Linked by Eugenia Loli on Sat 15th Jul 2006 22:45 UTC
.NET (dotGNU too) Jeff Cogswell writes: "I'm about to make a confession. Even though I've written several books and articles about C++, I have a secret: C++ isn't my favorite language. I have lots of languages that I use, each one for different purposes. But the language I consider my all-time favorite is Python."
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by jbalmer on Sun 16th Jul 2006 05:21 UTC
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From Microsoft website - IronPython is the codename for a beta release of the Python programming language for the .NET platform.

Does that mean it is something like the Visual-J which microsoft brought out to dilute sun's java language and which resulted in the famous lawsuit...?

Seriously, I would take any language implementation coming from microsoft with a grain of salt.

Reply Score: 0

RE: (Iron)Python
by Eugenia on Sun 16th Jul 2006 05:36 in reply to "(Iron)Python"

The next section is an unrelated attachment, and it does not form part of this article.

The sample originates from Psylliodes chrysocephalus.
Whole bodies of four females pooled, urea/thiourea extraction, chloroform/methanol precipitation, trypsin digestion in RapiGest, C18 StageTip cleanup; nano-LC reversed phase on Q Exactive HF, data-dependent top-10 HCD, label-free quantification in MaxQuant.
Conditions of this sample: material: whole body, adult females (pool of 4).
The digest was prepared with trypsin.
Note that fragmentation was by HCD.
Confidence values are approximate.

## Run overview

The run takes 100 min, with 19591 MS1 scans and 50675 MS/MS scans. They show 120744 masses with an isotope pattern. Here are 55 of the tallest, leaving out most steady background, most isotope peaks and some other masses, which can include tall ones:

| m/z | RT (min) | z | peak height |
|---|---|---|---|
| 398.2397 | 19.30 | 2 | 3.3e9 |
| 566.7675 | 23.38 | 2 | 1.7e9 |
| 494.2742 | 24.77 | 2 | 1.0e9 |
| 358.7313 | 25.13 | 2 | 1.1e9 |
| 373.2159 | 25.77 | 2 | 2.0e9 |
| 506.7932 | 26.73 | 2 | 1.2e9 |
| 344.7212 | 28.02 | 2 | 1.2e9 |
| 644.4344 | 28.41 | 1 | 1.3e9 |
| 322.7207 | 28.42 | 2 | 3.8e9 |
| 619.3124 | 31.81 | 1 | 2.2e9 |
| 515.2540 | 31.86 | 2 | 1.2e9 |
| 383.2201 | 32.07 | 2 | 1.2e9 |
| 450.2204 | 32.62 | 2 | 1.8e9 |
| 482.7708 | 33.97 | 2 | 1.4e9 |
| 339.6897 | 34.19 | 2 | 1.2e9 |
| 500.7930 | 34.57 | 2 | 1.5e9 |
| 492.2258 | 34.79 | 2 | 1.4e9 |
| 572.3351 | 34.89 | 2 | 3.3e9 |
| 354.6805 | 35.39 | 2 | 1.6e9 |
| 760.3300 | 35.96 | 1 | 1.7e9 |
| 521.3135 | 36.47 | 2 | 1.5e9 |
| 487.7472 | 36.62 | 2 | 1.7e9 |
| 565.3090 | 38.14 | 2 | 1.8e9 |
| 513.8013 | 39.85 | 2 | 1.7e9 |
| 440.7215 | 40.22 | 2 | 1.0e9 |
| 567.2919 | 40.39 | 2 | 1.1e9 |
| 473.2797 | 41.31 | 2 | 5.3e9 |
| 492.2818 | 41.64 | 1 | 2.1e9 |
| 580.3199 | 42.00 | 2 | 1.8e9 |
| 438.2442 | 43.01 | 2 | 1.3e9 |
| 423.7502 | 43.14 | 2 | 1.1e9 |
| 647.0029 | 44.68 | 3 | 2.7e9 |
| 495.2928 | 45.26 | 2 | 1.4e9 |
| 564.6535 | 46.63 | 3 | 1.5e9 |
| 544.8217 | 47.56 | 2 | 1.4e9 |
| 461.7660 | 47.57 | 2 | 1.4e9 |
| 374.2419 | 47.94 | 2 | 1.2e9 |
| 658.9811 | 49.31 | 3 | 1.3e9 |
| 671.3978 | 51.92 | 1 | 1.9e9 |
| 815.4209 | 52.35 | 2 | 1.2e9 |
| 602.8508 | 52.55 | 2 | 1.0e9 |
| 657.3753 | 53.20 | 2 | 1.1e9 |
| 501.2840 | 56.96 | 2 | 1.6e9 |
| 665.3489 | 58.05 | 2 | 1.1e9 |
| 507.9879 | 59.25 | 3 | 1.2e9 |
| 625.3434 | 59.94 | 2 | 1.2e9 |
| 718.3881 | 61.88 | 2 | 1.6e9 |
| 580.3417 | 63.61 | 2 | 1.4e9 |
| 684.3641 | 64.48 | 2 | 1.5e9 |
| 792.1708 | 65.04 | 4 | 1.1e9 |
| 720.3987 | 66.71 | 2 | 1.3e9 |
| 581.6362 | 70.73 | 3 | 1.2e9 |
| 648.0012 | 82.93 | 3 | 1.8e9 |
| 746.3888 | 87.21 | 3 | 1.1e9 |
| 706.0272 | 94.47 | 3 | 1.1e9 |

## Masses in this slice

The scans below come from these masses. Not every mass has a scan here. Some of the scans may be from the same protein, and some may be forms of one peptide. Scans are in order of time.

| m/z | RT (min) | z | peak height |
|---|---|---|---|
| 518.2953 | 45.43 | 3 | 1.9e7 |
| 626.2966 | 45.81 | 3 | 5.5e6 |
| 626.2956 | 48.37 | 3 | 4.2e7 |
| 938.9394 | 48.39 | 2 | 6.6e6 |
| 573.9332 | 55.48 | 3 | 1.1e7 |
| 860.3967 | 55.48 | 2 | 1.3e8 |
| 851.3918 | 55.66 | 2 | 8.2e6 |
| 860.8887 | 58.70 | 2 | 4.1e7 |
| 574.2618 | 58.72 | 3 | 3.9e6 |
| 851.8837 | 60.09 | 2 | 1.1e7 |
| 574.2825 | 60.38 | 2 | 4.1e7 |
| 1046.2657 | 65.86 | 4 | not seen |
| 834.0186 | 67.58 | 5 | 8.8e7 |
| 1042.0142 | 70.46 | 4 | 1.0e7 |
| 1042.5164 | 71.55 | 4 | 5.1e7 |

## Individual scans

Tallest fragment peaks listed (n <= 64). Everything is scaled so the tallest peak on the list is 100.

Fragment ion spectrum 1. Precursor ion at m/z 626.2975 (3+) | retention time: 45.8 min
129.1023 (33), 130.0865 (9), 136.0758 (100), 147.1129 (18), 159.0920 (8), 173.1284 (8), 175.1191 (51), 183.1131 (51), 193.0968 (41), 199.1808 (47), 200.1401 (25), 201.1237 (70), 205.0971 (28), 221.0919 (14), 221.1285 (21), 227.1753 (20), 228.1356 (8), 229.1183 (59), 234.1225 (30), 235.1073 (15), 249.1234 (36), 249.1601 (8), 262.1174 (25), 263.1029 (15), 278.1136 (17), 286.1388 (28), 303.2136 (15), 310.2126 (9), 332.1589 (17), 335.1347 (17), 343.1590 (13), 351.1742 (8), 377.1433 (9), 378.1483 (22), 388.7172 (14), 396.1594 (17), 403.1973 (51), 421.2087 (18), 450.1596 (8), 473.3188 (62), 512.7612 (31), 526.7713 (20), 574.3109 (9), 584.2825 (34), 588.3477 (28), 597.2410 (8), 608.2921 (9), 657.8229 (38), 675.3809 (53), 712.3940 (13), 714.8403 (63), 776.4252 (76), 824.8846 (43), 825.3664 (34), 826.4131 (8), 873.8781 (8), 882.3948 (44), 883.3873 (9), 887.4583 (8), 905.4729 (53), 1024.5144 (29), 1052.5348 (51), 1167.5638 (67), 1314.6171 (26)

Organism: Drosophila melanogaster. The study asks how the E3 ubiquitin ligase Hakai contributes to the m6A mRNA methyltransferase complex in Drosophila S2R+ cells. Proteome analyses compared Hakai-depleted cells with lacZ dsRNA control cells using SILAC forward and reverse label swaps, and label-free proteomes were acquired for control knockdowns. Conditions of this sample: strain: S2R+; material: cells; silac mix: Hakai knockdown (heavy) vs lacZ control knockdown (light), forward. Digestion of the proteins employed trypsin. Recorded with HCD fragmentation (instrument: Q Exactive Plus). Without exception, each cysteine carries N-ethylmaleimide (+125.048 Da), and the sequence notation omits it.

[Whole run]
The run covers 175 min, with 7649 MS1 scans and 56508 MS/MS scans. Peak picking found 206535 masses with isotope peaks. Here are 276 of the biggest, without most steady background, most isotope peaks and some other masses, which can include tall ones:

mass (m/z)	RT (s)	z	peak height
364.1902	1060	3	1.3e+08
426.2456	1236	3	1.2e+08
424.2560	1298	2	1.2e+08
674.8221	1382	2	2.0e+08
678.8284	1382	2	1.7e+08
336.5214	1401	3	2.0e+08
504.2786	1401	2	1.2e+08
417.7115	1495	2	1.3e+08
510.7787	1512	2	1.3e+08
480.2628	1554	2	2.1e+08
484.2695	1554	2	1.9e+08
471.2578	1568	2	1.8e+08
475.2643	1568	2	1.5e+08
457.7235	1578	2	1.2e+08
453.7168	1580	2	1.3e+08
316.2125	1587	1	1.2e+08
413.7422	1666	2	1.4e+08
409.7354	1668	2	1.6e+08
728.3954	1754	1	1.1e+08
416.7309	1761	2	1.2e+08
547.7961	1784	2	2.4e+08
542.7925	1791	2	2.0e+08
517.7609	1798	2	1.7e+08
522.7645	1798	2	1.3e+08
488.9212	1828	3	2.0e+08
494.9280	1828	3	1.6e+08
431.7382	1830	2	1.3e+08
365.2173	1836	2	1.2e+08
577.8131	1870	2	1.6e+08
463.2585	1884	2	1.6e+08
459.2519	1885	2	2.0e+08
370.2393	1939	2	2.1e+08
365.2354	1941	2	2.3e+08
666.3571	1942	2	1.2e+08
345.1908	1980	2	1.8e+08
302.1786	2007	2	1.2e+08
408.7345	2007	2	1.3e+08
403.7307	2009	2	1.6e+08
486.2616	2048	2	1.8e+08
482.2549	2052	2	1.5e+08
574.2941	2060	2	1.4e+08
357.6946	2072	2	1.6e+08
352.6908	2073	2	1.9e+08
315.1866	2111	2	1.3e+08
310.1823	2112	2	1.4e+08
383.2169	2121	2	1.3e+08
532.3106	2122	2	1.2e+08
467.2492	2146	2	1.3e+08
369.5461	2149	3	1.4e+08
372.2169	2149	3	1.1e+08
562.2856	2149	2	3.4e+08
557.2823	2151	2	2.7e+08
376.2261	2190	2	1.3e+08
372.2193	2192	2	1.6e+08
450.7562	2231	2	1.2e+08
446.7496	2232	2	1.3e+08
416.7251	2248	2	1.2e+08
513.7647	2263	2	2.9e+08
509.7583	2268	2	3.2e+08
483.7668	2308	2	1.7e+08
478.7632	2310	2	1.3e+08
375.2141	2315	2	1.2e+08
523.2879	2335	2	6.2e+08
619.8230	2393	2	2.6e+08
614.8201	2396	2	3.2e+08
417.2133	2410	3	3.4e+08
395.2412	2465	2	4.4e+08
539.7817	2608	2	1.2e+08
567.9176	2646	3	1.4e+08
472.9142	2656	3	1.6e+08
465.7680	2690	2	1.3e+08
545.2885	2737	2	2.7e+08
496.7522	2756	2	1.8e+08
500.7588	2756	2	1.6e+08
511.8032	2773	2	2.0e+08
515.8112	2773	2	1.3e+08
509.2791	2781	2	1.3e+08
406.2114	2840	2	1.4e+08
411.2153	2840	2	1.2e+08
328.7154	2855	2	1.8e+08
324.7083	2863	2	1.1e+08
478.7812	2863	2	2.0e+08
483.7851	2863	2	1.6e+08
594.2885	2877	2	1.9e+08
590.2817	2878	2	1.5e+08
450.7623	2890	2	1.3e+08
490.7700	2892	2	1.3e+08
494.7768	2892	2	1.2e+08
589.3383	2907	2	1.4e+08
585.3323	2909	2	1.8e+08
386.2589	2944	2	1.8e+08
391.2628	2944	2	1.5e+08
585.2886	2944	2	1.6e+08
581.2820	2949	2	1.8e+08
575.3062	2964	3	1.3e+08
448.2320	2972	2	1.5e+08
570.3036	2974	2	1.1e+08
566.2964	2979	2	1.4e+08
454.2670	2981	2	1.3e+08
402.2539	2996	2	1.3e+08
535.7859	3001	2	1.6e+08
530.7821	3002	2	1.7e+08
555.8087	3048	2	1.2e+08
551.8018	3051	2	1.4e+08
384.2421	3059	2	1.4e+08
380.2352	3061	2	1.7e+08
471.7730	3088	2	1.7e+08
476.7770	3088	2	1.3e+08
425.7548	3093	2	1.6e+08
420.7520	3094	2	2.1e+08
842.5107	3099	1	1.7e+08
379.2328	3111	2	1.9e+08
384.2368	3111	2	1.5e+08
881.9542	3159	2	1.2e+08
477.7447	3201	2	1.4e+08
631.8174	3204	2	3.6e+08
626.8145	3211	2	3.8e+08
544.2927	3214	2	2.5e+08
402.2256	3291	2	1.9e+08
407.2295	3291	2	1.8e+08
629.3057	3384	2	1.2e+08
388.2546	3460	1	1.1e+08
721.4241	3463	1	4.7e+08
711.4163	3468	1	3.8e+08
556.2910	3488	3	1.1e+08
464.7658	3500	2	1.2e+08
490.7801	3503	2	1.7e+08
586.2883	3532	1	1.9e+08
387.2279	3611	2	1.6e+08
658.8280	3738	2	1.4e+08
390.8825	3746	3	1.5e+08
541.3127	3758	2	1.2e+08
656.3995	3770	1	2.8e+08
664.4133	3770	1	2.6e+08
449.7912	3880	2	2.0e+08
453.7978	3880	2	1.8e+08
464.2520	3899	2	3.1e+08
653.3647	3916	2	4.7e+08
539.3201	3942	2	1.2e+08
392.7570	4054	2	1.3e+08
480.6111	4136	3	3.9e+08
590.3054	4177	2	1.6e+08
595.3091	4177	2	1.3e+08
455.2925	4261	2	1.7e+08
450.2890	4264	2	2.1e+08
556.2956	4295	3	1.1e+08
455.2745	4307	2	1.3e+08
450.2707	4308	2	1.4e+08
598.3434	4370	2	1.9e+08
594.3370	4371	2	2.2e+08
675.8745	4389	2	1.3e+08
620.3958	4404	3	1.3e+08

Eugenia Member since:

I suggest you give them the benefit of the doubt. This project was born outside of Microsoft. Then the guys got employed by MS and so it became an MS project.

Reply Parent Score: 1

RE[2]: (Iron)Python
by PlatformAgnostic on Sun 16th Jul 2006 07:39 in reply to "RE: (Iron)Python"
PlatformAgnostic Member since:

It comes with the standard suite of python regression tests and pybenches. It passes most of them too!

Of course, IP is not python in the normal sense because you can use it to call into arbitrary CLR classes and even use COM interop to call out into totally foreign code. You can't do this in CPython, so if you use these features, then you're not going to be portable.

But, as I understand it, Python is meant to be glue code for binding things together and for doing relatively "scripty" things. If the whole goal of the langauge is for integrating platforms, who do you blame if the code you write isn't portable?

Reply Parent Score: 2